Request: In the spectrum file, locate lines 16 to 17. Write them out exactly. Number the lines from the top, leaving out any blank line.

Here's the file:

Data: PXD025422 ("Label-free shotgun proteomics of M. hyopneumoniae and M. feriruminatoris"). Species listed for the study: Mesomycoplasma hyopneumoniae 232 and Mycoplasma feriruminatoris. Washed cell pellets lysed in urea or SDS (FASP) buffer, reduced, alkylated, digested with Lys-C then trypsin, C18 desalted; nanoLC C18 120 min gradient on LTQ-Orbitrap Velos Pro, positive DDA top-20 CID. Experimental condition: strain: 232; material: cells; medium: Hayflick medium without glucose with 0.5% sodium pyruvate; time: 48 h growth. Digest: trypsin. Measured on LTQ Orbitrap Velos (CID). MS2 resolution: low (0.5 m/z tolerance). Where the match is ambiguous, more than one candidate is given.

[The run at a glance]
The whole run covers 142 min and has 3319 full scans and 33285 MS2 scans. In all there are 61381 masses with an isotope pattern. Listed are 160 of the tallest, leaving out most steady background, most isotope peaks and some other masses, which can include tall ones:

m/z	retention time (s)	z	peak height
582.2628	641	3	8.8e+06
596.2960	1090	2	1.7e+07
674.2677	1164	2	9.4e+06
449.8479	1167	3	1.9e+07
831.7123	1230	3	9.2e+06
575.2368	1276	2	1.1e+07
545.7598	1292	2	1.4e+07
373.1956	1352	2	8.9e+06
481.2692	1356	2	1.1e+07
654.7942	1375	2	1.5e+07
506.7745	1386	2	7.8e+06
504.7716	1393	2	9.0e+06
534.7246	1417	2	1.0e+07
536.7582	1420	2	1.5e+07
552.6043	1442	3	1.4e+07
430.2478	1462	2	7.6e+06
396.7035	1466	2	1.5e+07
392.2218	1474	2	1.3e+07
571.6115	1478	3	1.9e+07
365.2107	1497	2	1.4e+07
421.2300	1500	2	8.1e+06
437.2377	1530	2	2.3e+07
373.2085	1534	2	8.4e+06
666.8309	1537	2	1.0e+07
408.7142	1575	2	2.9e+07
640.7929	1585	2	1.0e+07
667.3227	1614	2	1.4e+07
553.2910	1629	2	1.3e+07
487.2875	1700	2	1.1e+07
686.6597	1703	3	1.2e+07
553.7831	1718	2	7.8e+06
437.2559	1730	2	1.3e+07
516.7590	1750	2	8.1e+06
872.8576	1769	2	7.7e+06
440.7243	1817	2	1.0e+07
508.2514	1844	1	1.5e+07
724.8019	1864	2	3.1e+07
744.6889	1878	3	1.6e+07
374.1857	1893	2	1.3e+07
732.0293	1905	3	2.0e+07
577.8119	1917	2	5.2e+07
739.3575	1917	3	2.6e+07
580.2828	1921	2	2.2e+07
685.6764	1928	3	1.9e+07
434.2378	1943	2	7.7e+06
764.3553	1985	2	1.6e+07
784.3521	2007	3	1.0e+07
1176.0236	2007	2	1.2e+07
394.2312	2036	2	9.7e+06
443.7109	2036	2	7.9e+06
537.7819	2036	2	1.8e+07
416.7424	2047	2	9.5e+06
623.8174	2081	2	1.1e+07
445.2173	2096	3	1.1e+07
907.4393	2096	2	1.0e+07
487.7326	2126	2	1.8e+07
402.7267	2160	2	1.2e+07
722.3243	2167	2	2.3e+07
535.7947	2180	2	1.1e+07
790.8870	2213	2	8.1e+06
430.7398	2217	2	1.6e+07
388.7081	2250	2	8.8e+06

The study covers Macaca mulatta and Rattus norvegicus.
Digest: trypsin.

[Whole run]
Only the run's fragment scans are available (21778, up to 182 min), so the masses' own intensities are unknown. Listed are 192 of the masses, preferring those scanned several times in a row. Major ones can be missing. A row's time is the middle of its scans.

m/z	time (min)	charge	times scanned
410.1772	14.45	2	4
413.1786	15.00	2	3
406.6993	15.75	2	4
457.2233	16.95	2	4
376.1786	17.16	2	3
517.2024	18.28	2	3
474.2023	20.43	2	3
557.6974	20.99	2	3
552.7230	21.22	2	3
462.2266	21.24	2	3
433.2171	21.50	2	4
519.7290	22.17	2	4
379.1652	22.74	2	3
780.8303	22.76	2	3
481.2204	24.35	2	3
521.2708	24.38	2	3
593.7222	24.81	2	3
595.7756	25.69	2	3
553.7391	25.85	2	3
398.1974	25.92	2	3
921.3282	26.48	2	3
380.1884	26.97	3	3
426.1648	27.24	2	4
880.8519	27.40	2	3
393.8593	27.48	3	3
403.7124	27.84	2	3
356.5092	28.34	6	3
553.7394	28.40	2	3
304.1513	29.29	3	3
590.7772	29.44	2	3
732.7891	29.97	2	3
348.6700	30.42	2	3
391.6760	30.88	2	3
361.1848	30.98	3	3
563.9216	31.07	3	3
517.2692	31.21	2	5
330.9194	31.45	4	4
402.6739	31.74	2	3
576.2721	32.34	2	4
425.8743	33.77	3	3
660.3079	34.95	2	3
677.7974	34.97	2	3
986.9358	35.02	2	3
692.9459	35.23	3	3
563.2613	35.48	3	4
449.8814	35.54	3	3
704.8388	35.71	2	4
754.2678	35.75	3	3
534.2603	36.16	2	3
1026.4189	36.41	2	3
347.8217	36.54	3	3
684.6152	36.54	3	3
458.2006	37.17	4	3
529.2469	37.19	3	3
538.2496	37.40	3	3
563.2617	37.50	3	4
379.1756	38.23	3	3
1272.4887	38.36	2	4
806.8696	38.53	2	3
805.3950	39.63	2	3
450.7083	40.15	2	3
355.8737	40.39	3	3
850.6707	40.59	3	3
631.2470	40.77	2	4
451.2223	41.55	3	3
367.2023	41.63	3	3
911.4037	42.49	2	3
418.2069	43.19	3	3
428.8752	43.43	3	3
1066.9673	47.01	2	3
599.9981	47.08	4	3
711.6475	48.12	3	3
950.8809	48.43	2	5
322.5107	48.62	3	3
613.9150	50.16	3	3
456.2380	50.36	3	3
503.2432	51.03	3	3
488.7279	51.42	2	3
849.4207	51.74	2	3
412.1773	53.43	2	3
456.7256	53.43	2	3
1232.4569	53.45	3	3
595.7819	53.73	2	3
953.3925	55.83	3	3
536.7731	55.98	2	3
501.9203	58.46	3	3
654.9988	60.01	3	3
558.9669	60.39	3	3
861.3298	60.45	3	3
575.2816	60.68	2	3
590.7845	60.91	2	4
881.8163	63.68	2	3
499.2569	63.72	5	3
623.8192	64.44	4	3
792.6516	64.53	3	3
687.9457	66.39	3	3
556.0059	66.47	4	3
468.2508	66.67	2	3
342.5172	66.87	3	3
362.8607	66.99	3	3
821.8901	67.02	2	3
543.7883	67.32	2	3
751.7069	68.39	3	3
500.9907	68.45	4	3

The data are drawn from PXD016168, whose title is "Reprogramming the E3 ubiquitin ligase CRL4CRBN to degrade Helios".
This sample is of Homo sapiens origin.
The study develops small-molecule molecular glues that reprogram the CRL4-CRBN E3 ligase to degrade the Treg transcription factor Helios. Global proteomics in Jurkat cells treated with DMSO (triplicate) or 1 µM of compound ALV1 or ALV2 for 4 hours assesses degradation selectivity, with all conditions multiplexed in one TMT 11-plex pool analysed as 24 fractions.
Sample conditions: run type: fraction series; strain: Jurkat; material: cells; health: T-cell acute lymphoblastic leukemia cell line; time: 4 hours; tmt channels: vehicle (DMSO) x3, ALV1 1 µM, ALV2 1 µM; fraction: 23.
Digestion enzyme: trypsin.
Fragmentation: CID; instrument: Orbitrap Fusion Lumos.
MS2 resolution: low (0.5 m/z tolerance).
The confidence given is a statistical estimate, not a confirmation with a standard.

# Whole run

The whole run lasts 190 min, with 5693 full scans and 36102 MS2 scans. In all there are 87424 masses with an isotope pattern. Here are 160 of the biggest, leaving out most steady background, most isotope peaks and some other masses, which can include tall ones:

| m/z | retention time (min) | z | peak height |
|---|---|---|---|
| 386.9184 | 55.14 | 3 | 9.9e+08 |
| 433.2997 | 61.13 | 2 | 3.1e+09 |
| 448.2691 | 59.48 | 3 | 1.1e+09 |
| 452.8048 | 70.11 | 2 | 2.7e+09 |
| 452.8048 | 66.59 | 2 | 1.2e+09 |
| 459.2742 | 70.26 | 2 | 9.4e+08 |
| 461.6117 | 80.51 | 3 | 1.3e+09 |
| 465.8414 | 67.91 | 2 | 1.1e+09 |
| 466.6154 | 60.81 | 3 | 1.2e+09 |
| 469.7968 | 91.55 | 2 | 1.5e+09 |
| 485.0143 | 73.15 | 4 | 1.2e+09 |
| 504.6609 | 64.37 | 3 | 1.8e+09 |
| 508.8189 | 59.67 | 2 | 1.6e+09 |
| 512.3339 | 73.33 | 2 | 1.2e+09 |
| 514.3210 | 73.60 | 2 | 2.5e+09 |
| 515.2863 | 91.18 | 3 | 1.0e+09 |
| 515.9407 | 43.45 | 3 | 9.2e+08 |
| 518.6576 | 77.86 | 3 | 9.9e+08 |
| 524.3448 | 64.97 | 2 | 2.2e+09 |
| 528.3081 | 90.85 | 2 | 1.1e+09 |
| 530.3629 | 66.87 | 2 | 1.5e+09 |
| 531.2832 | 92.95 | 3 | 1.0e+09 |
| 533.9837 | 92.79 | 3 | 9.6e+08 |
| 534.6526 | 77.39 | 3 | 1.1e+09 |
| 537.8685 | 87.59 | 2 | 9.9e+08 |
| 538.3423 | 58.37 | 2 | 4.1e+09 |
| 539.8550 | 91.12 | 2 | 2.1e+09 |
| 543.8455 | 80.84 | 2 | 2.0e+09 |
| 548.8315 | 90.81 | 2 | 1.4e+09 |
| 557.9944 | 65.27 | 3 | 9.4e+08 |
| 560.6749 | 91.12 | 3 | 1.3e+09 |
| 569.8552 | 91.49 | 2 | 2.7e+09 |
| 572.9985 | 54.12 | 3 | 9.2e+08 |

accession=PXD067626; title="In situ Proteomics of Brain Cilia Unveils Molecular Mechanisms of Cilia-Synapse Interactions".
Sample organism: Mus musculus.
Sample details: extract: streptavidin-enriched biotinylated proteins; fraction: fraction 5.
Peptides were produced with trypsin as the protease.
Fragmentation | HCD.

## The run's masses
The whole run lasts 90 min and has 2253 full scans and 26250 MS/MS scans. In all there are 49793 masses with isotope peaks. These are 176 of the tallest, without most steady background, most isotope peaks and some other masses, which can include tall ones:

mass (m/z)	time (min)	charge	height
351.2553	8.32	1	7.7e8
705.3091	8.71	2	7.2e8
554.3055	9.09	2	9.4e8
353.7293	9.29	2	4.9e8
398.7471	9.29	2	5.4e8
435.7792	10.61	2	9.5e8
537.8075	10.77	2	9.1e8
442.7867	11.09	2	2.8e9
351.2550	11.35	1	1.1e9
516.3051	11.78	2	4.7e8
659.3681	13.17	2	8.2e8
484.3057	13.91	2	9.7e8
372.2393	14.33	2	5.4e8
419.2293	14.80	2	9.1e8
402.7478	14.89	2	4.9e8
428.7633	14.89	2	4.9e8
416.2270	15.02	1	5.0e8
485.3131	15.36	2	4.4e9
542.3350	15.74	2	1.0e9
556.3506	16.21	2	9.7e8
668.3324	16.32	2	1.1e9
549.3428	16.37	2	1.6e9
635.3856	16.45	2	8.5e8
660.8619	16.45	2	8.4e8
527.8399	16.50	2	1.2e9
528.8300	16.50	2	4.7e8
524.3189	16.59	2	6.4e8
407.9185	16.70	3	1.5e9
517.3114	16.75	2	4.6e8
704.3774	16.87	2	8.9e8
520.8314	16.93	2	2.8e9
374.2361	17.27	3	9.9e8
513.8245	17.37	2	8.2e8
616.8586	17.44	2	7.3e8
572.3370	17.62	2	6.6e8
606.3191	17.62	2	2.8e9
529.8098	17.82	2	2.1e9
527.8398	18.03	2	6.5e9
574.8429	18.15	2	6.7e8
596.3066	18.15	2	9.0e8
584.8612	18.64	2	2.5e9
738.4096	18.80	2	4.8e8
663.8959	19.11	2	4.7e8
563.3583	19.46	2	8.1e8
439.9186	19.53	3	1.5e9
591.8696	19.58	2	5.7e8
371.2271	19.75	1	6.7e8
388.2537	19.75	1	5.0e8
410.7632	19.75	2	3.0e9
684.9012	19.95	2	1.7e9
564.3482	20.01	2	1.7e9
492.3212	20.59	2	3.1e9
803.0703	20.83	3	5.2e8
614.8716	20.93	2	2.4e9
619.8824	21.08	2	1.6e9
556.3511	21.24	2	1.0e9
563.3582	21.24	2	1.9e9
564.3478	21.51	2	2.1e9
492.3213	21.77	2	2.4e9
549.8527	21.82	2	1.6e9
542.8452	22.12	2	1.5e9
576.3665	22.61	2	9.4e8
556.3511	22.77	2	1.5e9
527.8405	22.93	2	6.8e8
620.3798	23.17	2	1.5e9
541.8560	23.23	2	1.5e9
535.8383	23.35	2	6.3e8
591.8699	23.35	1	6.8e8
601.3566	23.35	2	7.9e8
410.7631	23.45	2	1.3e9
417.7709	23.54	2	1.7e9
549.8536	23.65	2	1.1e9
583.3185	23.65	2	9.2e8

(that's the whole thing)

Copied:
504.7716	1393	2	9.0e+06
534.7246	1417	2	1.0e+07